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Article
A Randomized, Controlled Trial of Catheter-Related Infectious Event Rates Using Antibiotic-Impregnated Catheters Versus Conventional Catheters in Pediatric Cardiovascular Surgery Patients
Journal of Pediatric Infectious Diseases Society
  • Elaine G. Cox
  • Chad A. Knoderer, Butler University
  • Aimee Jennings
  • John W. Brown
  • Mark D. Rodefeld
  • Scott G. Walker
  • Mark W. Turrentine
Document Type
Article
Publication Date
1-1-2013
DOI
http://dx.doi.org/10.1093/jpids/pis066
Abstract
We conducted a randomized, controlled clinical trial to determine whether a difference in catheter-associated blood stream infection (CABSI) incidence existed between children who underwent cardiac surgery and had a central venous catheter impregnated with minocycline and rifampin versus those who had a conventional, nonimpregnated catheter after cardiac surgery. Due to a lower number of infections than expected, the study was terminated early. Among 288 evaluable patients, the rates of CABSI and line-related complications were similar between the 2 groups.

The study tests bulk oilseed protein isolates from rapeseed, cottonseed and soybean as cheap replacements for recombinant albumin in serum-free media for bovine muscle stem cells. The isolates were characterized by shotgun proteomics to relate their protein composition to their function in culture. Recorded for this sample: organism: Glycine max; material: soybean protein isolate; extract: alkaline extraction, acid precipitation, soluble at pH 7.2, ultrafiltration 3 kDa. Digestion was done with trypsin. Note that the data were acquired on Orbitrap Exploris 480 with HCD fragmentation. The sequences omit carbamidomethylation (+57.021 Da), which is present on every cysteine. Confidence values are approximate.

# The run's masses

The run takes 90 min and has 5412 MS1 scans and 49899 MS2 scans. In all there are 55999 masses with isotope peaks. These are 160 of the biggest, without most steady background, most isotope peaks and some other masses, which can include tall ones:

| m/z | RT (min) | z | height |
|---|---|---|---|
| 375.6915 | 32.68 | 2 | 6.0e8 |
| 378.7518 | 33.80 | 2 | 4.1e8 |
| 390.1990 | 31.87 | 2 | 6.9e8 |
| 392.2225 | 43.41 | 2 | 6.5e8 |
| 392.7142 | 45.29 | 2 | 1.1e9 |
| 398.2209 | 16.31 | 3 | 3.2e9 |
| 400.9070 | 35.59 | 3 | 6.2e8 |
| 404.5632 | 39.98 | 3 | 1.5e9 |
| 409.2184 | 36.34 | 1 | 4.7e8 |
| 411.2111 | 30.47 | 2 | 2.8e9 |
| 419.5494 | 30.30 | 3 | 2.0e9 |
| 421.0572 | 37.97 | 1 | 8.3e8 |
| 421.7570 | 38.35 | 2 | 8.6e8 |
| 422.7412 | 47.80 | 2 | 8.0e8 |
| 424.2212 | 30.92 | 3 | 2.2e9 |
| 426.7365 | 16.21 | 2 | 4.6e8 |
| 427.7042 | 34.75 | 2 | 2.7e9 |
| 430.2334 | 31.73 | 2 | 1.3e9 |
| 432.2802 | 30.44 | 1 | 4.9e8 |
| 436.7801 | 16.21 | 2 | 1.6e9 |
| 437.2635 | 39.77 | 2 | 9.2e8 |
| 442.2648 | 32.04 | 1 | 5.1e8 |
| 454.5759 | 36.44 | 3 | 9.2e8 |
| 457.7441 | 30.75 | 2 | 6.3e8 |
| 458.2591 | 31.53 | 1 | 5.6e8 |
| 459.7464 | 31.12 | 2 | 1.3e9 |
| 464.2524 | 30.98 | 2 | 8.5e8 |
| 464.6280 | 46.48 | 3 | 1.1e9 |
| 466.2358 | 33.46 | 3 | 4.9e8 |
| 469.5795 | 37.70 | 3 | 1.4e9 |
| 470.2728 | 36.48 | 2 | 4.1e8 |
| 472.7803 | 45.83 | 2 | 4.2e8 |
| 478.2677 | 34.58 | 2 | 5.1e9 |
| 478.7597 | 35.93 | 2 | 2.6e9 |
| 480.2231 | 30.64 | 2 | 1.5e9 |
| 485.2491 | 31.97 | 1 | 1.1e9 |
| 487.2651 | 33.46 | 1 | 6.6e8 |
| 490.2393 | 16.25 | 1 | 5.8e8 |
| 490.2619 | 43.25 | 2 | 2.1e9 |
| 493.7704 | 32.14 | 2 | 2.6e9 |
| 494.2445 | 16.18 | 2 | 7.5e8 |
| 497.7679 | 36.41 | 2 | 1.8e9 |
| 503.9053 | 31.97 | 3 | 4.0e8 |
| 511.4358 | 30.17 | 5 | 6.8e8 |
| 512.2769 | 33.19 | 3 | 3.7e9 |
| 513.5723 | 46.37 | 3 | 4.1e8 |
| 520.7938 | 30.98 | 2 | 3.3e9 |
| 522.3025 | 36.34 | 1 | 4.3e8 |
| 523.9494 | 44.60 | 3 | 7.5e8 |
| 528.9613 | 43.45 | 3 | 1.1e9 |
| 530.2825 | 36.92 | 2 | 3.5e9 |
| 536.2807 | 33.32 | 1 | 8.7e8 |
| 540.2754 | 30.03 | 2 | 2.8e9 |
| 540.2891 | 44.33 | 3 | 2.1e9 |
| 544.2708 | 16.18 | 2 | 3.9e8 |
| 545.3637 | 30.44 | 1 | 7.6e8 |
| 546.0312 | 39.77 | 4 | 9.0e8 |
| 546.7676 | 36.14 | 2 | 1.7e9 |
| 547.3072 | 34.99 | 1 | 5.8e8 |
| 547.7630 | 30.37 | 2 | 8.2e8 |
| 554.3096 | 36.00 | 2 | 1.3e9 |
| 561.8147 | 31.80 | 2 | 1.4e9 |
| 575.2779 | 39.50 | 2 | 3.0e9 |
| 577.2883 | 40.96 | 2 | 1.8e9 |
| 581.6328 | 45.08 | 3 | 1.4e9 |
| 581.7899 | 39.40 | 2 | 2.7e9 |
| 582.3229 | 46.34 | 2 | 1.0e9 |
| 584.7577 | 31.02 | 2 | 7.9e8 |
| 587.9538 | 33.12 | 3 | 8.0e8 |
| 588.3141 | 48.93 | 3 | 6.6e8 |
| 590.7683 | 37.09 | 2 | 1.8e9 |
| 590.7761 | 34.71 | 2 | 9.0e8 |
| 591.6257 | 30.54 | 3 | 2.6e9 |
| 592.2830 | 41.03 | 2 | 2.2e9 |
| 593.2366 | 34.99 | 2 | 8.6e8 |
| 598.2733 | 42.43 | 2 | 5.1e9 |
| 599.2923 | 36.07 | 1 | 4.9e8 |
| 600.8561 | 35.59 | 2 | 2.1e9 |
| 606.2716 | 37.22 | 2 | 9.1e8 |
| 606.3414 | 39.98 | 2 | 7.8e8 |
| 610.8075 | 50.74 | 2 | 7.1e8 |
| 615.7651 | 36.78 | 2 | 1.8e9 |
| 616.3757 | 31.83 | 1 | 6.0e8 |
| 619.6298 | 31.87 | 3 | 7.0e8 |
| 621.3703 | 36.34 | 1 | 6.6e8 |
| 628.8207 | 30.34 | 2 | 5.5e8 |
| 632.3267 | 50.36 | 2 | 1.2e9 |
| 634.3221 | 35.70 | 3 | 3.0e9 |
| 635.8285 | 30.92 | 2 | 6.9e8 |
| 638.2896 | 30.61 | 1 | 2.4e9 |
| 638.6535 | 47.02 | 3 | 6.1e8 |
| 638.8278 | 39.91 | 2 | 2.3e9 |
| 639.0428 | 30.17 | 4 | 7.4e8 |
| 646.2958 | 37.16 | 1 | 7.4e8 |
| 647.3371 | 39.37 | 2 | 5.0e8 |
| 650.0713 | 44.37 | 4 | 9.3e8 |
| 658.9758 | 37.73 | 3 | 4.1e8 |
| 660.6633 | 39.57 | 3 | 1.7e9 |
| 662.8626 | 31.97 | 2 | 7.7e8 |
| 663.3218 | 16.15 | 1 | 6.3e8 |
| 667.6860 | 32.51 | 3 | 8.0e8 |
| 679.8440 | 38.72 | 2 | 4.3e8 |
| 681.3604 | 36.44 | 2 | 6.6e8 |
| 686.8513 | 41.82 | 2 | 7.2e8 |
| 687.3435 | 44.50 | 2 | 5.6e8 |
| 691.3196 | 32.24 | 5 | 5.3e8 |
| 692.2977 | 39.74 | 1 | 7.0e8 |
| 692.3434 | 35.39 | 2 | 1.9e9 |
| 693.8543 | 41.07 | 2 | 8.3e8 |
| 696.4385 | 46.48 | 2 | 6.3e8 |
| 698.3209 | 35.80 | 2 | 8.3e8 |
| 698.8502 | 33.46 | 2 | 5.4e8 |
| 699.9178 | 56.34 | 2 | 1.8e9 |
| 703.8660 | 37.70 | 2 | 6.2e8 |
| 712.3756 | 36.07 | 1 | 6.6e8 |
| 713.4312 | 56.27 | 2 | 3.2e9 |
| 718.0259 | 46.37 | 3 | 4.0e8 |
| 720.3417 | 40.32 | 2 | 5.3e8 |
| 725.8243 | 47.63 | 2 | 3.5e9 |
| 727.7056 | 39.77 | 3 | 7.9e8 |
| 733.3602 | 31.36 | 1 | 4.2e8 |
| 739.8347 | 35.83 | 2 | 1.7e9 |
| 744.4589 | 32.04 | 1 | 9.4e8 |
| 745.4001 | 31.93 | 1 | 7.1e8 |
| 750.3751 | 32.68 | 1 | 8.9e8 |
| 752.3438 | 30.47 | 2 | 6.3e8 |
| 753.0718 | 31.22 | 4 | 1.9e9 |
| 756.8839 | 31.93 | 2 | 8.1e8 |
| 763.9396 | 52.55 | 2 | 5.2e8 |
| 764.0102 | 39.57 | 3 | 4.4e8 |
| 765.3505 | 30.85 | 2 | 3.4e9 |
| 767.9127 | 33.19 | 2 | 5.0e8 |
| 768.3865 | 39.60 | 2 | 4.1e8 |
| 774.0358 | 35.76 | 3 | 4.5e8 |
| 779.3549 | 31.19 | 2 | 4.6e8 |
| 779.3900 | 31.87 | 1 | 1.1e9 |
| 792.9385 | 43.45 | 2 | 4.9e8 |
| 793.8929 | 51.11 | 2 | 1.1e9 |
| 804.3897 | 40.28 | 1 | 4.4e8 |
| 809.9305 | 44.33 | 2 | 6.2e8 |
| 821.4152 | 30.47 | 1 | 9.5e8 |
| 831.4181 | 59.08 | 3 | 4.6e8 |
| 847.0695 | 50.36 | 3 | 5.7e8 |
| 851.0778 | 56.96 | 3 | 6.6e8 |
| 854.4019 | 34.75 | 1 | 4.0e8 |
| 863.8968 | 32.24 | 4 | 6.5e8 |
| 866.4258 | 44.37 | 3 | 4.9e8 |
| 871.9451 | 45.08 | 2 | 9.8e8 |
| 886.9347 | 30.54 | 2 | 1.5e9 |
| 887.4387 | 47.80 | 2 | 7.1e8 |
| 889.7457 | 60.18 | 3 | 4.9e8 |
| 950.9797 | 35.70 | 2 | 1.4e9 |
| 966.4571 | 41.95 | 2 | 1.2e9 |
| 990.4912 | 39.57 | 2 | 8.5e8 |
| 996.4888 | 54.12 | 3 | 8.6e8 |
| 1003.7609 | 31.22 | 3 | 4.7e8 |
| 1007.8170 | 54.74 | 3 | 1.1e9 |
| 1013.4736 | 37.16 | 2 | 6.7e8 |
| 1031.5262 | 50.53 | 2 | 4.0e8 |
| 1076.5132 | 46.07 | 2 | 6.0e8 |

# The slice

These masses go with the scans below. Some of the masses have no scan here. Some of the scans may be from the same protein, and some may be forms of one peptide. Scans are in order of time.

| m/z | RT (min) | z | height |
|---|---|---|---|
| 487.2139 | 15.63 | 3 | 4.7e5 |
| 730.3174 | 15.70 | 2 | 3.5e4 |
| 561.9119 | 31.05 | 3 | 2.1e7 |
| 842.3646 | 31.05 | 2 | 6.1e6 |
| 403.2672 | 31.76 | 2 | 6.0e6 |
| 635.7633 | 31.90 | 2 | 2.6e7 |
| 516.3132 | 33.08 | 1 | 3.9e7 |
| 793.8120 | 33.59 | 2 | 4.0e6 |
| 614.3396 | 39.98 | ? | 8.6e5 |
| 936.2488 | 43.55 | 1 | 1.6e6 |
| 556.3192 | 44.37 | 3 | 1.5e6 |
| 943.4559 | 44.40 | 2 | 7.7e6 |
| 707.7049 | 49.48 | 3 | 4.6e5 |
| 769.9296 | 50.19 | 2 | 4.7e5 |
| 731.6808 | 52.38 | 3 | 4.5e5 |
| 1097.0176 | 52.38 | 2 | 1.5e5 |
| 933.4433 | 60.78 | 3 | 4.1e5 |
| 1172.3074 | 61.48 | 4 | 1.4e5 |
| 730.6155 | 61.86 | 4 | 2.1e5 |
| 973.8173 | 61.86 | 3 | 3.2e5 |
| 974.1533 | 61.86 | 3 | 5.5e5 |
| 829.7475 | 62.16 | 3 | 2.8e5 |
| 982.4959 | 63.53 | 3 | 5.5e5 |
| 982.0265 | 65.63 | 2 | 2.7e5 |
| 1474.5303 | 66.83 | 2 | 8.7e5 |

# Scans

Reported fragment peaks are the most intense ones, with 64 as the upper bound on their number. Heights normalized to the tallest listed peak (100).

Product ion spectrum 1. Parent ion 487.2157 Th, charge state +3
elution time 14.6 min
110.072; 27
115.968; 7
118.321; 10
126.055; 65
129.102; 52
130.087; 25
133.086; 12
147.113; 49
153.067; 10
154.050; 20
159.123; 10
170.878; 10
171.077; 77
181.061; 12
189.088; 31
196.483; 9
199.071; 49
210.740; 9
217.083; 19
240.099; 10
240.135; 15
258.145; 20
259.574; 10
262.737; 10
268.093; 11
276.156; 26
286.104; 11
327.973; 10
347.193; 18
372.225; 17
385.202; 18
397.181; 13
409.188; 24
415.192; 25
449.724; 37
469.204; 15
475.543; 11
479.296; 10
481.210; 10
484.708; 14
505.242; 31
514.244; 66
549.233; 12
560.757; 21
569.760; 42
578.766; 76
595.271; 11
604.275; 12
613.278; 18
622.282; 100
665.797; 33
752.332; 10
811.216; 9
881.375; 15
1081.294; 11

Rights

This is a post-print version of an article originally published in Journal of Pediatric Infectious Diseases,2013, Volume 2, Issue 1.. The version of record is available at Oxford Journals.

Citation Information
Elaine G. Cox, Chad A. Knoderer, Aimee Jennings, John W. Brown, et al.. "A Randomized, Controlled Trial of Catheter-Related Infectious Event Rates Using Antibiotic-Impregnated Catheters Versus Conventional Catheters in Pediatric Cardiovascular Surgery Patients" Journal of Pediatric Infectious Diseases Society Vol. 2 Iss. 1 (2013) p. 67 - 70
Available at: http://works.bepress.com/chad_knoderer/11/